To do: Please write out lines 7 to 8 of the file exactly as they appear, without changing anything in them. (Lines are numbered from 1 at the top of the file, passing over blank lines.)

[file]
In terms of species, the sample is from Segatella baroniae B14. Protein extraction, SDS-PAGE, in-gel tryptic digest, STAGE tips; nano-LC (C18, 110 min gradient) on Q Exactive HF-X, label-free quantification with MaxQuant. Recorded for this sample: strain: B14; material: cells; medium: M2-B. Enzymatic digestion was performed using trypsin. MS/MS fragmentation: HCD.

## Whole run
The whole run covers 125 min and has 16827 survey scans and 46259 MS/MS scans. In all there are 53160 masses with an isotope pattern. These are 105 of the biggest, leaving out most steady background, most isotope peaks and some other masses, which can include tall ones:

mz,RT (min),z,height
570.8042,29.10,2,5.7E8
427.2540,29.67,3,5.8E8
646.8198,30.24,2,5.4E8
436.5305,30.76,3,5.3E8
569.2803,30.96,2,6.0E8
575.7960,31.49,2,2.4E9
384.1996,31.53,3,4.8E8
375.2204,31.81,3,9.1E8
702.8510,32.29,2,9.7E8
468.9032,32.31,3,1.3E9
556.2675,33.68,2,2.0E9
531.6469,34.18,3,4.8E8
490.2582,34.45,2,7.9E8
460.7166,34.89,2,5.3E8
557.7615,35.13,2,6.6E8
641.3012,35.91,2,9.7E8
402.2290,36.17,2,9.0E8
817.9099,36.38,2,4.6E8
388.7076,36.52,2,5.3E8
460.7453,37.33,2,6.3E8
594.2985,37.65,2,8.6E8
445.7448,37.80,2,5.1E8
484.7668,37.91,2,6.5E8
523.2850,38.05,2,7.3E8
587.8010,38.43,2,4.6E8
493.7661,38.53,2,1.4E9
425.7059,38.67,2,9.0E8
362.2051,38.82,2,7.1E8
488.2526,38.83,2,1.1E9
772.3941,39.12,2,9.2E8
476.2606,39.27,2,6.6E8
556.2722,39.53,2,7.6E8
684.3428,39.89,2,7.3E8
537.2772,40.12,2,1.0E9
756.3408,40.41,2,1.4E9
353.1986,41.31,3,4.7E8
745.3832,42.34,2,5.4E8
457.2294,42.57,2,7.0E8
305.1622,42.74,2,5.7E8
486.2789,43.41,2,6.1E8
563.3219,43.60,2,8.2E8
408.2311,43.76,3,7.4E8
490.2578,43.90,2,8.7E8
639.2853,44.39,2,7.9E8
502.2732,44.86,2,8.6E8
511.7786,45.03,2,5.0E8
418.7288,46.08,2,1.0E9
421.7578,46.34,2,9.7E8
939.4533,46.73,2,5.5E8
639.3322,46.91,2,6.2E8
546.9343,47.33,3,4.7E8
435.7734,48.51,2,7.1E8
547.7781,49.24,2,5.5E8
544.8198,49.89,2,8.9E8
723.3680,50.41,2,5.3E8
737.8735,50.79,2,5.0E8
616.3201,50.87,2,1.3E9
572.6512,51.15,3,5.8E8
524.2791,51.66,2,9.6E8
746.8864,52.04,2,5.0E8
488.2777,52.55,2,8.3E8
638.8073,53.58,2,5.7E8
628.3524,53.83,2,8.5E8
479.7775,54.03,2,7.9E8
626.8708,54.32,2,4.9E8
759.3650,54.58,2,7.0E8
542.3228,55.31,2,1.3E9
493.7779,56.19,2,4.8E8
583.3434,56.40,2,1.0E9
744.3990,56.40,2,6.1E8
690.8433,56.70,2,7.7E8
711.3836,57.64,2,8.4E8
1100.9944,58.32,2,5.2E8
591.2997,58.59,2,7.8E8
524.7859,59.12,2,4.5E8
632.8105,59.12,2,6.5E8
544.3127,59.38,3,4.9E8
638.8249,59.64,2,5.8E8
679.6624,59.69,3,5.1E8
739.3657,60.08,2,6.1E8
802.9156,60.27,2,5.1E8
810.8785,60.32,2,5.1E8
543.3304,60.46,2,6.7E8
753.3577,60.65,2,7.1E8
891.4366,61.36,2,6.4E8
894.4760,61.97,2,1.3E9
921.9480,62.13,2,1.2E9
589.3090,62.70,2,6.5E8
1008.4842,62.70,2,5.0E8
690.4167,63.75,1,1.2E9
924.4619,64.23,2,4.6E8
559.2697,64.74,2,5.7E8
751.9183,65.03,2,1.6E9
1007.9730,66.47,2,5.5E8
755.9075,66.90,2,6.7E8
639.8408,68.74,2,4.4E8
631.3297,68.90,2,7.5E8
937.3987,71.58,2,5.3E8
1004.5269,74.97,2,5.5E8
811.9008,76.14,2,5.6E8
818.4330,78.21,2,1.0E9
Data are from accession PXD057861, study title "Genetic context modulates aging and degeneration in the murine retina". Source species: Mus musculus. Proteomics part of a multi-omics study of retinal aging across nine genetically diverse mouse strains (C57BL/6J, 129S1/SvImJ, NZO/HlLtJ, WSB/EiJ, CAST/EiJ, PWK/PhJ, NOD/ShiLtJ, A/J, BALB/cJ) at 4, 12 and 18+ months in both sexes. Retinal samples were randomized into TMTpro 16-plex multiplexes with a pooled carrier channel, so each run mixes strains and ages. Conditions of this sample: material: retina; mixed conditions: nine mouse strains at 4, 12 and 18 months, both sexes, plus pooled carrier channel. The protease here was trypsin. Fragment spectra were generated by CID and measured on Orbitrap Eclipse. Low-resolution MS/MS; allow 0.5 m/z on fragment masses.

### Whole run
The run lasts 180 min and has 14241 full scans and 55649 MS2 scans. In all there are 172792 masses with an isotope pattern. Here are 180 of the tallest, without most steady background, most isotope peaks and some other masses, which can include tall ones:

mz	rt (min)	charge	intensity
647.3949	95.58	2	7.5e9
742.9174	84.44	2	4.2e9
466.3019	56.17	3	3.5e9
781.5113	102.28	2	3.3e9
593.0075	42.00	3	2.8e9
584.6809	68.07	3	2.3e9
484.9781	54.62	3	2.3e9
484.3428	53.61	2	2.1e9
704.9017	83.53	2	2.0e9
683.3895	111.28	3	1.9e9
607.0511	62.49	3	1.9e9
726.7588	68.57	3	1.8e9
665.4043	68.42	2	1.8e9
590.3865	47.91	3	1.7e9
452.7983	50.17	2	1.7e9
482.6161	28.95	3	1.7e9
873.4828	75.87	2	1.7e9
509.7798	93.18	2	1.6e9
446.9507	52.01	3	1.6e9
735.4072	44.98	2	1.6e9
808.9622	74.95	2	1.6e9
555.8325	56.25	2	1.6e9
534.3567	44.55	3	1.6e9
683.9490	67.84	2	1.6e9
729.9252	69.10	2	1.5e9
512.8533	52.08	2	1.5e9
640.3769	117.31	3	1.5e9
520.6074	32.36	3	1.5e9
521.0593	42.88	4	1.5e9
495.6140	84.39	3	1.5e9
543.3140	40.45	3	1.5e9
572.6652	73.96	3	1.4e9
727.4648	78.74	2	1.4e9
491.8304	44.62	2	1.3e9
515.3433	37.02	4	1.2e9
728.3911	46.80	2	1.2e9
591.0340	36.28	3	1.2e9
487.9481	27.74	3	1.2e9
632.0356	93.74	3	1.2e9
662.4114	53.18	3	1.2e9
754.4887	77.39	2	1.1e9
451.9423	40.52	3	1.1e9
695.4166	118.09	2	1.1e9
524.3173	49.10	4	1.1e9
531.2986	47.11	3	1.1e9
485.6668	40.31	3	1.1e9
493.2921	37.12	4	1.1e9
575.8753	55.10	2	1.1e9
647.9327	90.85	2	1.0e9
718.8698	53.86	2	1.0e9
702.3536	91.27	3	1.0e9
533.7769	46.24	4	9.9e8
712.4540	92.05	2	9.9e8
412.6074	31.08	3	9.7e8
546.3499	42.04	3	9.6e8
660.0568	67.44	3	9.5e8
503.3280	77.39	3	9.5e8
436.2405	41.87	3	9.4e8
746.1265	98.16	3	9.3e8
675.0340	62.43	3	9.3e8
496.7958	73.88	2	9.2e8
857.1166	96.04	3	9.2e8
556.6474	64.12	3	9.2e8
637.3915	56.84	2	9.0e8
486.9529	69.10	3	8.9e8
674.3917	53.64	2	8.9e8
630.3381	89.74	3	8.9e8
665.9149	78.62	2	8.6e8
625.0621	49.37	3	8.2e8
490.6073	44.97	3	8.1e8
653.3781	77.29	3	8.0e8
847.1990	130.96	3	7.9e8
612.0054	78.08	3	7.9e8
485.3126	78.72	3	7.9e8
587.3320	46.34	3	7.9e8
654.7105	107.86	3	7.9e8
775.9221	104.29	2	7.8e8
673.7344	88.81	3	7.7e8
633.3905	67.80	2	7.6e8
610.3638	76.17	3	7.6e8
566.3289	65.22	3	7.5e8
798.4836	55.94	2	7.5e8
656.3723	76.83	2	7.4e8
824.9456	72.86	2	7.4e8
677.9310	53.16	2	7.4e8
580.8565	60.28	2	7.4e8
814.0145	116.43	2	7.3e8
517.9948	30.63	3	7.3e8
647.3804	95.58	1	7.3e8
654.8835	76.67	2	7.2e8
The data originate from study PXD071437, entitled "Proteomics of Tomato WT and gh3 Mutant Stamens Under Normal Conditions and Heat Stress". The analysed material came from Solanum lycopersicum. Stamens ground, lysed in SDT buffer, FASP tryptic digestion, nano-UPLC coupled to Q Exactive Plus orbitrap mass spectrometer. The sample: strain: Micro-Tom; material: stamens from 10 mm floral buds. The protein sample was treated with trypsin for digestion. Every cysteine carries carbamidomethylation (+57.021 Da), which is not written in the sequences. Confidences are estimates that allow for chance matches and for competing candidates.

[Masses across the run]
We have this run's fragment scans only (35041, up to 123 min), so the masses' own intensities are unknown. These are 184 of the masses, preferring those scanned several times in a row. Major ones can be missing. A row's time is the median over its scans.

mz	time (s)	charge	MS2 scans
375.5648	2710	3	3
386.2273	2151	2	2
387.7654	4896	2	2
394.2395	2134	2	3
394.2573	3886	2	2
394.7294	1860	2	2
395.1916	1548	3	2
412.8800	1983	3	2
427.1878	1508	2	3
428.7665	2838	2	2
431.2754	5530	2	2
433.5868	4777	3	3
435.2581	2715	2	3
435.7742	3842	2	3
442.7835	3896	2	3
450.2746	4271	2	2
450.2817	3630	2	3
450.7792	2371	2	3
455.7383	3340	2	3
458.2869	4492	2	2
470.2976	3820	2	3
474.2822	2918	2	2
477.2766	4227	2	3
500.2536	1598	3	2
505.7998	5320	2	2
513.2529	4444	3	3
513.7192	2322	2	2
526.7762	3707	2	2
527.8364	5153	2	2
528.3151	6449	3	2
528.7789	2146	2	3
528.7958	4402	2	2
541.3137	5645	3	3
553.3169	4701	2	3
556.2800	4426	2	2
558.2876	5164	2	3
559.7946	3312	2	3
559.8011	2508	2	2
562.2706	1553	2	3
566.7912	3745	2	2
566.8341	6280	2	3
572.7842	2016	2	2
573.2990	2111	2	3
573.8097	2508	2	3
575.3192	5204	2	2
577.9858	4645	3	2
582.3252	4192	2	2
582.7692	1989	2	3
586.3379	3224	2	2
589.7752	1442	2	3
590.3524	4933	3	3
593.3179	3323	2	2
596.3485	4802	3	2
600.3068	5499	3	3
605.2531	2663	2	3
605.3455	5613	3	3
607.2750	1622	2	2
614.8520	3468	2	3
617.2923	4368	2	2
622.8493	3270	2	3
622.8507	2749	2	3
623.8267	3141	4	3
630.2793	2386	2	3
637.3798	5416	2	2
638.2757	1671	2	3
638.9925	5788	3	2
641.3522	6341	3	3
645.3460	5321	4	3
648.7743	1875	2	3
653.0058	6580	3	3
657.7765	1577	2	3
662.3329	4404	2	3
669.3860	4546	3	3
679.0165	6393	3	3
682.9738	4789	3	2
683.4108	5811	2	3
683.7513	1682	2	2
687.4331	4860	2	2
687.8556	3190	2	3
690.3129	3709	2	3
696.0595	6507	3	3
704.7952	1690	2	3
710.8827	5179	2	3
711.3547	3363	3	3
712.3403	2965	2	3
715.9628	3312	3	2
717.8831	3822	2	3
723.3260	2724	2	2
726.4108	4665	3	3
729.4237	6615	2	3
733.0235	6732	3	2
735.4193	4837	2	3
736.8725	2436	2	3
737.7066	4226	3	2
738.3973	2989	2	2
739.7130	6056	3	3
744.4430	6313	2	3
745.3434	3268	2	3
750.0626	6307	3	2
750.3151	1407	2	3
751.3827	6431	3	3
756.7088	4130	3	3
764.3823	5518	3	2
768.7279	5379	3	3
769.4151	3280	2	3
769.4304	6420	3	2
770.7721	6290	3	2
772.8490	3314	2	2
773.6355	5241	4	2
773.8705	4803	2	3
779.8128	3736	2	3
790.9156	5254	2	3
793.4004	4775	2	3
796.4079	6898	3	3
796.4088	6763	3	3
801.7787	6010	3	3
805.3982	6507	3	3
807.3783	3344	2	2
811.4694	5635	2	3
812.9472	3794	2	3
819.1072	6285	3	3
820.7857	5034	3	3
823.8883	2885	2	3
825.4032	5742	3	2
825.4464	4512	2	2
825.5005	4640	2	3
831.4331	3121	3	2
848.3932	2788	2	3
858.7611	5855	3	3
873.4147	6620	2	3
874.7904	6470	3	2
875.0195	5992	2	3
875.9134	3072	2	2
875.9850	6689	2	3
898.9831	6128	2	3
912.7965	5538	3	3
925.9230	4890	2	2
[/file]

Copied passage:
646.8198,30.24,2,5.4E8
436.5305,30.76,3,5.3E8